NEWCASTLE, England—These were supposed to be the Hope Solo Olympics for the U.S. women’s soccer team. Or the Alex Morgan Games. Instead, they belong so far to the old reliable, Abby Wambach, who has scored in every match to lead the Americans into the semifinals.
The 32-year-old striker slid onto a pass in the 27th minute Friday to knock home her fourth goal of the tournament and then celebrated with a cartwheel in the United States’ 2-0 win over New Zealand in the quarterfinals of the Olympic tournament.
Sydney Leroux added an insurance goal in the 87th minute for the two-time defending Olympic champion Americans, who will play the winner of the Britain-Canada match in Manchester on Monday.
Wambach extended her U.S. record with her eighth career Olympic goal—a mark she holds despite missing the Beijing Games with a broken leg—and pushed her international tally to 142, only 16 behind Mia Hamm’s world record. For most of the year, she has yielded much of the scoring load to youngster Morgan, but Morgan has played the role of catalyst in this tournament, getting three assists and doing much of the hard work to set up Wambach’s goal Friday.
Taking a long ball from Rachel Buehler, Morgan juked one defender and threaded her pass through two others to put the ball on Wambach’s sliding right foot at the far post. The U.S. players, always looking for novel ways to display their happiness, then ran to the corner of the field and started doing cartwheels before the crowd of 10,441 at venerable St. James’ Park, home of Newcastle.
Wambach’s scoring spurt is remarkable given all the attention she draws from the opposition. She’s still one of the strongest players in the game and is unmatched in the air, yet three of her four goals have come with her feet. She’s also constantly battling her nagging Achilles tendinitis and used a series of holistic and traditional treatments to get ready for the Olympics.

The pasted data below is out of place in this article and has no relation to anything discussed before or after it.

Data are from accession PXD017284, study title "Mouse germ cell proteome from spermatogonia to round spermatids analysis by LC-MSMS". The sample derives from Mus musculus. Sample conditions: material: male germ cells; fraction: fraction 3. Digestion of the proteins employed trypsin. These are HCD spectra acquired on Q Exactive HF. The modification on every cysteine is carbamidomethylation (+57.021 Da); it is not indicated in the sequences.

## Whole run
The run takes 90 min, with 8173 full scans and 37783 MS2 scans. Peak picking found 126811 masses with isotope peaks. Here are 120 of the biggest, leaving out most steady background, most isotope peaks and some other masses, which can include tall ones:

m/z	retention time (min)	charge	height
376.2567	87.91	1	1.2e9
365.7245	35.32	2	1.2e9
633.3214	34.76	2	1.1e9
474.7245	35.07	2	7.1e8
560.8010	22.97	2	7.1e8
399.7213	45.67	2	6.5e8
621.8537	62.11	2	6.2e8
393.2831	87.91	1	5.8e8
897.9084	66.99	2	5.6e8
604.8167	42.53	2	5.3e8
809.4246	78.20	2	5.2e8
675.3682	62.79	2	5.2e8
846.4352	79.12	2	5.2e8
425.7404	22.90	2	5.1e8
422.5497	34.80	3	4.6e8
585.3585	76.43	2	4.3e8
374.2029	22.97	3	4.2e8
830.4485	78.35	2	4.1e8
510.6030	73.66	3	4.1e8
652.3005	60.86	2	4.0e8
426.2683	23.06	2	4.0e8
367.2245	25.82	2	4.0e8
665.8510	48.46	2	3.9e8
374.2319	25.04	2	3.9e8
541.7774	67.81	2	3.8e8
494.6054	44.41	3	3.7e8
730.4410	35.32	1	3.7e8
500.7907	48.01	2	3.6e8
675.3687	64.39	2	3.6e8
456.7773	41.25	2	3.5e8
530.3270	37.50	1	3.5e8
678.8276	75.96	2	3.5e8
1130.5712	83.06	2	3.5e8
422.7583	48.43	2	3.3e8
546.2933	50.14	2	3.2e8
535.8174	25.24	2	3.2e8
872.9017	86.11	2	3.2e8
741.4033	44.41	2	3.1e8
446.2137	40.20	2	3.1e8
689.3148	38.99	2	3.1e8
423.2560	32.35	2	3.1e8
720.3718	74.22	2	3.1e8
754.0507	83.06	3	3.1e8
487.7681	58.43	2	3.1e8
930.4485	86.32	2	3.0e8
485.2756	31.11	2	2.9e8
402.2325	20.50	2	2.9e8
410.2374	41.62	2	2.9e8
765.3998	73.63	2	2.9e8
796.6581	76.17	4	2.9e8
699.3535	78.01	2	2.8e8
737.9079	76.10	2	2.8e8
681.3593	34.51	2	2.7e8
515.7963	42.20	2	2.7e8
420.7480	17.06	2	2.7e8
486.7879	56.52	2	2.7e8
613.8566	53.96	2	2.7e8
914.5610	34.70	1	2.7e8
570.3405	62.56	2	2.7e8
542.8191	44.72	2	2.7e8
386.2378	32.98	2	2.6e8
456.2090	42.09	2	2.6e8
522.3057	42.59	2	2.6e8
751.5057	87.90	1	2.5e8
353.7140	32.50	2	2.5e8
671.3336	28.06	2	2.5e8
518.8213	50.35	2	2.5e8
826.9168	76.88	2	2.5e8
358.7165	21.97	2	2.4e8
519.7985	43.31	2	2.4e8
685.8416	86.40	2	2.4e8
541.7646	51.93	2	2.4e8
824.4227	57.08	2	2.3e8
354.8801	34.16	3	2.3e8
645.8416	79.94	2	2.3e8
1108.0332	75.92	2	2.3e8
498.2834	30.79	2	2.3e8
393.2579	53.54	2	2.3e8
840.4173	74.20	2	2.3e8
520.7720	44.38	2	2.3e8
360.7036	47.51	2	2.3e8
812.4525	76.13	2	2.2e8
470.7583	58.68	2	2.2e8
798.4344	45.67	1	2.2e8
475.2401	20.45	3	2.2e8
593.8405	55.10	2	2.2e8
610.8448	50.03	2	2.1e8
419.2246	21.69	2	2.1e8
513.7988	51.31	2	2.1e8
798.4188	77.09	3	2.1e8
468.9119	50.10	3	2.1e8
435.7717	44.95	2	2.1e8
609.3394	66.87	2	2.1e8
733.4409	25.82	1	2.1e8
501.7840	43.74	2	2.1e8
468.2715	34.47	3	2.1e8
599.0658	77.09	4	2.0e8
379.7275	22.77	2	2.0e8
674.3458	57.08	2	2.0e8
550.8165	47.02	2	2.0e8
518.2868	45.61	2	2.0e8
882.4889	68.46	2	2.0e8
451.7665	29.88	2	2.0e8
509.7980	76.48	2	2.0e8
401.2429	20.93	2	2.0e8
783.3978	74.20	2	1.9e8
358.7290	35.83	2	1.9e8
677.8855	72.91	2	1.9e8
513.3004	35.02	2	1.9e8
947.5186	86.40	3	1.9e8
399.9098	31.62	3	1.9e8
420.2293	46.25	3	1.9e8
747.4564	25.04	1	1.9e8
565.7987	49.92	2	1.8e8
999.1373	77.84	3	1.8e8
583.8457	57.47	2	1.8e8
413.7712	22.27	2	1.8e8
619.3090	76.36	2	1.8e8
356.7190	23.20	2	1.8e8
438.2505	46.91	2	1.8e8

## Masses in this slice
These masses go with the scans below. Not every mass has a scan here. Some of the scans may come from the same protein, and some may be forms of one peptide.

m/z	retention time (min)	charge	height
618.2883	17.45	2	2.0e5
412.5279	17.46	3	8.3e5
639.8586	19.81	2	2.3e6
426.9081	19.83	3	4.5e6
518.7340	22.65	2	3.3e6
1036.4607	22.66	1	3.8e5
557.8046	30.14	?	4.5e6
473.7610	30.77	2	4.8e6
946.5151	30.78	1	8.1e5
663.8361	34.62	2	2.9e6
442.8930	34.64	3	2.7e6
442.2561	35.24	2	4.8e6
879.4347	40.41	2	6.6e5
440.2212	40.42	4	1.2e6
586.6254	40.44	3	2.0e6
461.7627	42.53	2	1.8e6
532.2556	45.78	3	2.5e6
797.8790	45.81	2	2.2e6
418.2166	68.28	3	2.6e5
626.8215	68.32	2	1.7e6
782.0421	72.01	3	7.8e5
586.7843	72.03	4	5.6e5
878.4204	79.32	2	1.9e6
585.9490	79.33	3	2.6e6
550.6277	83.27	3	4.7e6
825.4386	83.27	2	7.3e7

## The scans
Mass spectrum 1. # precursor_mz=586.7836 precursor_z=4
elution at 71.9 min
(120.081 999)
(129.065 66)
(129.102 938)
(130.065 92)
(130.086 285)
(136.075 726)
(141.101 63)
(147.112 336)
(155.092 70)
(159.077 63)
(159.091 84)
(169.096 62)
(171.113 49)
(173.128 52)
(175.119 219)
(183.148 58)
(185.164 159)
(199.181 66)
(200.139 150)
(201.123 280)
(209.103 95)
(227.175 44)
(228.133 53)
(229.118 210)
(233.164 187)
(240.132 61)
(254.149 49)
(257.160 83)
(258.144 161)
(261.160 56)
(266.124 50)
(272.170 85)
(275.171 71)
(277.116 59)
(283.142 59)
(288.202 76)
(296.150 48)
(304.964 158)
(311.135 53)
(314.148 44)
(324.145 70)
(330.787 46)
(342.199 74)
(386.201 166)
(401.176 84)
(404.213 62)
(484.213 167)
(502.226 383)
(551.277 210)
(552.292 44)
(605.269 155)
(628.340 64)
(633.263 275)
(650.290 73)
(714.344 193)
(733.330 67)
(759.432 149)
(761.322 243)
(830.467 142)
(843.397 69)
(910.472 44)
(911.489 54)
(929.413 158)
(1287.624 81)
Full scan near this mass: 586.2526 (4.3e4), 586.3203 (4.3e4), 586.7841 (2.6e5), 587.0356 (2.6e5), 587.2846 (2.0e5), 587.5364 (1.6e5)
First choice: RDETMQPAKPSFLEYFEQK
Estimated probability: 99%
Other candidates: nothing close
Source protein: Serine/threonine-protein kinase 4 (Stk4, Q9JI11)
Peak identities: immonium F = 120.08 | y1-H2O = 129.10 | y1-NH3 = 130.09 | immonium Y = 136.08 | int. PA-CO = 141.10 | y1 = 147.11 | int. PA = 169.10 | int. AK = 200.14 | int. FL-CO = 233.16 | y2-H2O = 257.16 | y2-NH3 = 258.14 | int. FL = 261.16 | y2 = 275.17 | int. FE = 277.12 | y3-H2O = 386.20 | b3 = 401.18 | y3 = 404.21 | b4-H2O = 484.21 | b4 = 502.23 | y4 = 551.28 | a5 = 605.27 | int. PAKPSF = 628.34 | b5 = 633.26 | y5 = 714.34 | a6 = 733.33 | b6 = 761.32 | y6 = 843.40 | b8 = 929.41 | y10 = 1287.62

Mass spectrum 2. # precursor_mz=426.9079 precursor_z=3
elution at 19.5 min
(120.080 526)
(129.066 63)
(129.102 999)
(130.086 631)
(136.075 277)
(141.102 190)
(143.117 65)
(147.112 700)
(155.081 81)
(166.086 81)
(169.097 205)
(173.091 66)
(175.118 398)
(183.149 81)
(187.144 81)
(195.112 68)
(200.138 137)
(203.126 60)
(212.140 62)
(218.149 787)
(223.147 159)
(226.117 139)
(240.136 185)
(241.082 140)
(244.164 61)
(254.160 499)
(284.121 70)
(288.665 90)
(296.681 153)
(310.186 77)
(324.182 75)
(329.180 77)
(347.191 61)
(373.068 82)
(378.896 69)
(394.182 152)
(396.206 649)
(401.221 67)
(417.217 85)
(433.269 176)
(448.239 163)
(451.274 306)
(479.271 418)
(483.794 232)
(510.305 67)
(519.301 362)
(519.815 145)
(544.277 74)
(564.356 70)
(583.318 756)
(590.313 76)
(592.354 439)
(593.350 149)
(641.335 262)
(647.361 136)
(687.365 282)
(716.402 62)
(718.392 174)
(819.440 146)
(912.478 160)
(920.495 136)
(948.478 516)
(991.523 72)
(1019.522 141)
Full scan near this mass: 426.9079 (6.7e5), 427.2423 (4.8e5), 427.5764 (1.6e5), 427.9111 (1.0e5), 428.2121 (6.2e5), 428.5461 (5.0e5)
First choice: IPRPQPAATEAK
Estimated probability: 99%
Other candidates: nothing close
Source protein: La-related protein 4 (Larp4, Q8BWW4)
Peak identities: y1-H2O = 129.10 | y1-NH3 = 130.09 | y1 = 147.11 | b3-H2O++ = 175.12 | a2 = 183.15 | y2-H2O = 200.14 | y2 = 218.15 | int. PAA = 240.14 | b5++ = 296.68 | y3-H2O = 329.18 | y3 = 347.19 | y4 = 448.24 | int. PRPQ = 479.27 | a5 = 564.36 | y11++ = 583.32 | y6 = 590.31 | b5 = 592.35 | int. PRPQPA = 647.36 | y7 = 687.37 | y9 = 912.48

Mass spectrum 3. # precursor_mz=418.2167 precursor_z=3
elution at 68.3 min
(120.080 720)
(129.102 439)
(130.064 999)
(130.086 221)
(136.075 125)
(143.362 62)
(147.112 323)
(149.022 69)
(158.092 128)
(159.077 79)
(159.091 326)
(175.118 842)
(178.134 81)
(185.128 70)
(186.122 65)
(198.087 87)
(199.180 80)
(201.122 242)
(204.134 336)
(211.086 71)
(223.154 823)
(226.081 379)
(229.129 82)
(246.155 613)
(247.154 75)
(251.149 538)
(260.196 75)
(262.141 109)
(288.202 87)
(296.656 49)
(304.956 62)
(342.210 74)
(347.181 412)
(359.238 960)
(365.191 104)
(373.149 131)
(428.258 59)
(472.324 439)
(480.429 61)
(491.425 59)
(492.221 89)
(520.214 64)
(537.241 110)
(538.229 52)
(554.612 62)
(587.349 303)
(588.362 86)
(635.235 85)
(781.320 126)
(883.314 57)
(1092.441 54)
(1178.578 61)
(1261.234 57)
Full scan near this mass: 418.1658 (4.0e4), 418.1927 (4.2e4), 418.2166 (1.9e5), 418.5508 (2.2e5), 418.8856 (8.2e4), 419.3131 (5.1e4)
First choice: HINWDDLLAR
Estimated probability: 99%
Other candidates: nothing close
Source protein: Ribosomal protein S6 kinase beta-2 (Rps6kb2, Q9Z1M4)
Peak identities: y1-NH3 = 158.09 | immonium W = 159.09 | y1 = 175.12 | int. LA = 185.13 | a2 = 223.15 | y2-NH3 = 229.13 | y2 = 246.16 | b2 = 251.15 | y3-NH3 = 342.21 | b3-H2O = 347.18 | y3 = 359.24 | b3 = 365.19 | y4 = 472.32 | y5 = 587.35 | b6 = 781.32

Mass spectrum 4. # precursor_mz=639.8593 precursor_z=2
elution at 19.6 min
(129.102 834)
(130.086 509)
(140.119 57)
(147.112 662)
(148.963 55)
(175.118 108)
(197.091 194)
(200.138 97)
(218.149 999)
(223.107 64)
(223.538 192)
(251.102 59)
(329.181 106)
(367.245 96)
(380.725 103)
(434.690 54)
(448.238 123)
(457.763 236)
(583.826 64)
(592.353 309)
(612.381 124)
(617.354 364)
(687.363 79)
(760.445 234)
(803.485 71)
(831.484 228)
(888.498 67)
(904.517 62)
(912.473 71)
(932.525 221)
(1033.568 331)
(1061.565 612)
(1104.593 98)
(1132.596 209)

The only downside to Wambach’s performance was a yellow card, picked up in the 42nd minute for a hard tackle on midfielder Katie Hoyle. U.S. midfielder Carli Lloyd also was given a yellow card for a foul in the 79th.
Solo recorded her third consecutive shutout, although once again she was rarely challenged. The Americans haven’t allowed a goal since France scored twice early in the first half of the Olympic opener.
New Zealand, ranked 23rd in the world, was making its first appearance in the knockout phase of a major tournament. The Football Ferns have lost nine straight to the U.S., with their only win in the series coming in 1987.
While still on a winning streak, the Americans had trouble turning control-of-play dominance into goals for the third straight game. They led Colombia 1-0 before getting two goals late in the second half and beat North Korea 1-0, albeit after slowing the game down in the second half to save their legs for the quarterfinals.
Morgan was just wide with a pair of solid scoring chances, and Morgan and Wambach both had scary collisions with New Zealand goalkeeper Jenny Bindon. Wambach kicked Bindon in the head in the first half, and Morgan did the same in the second half.
Leroux, the youngest player on the team and the only one who wasn’t on last year’s World Cup squad, entered as a substitute in the 81st minute and soon had her first Olympic goal, outpacing the New Zealand defenders with a run down the left side and beating Bindon with a strong left-footed finish.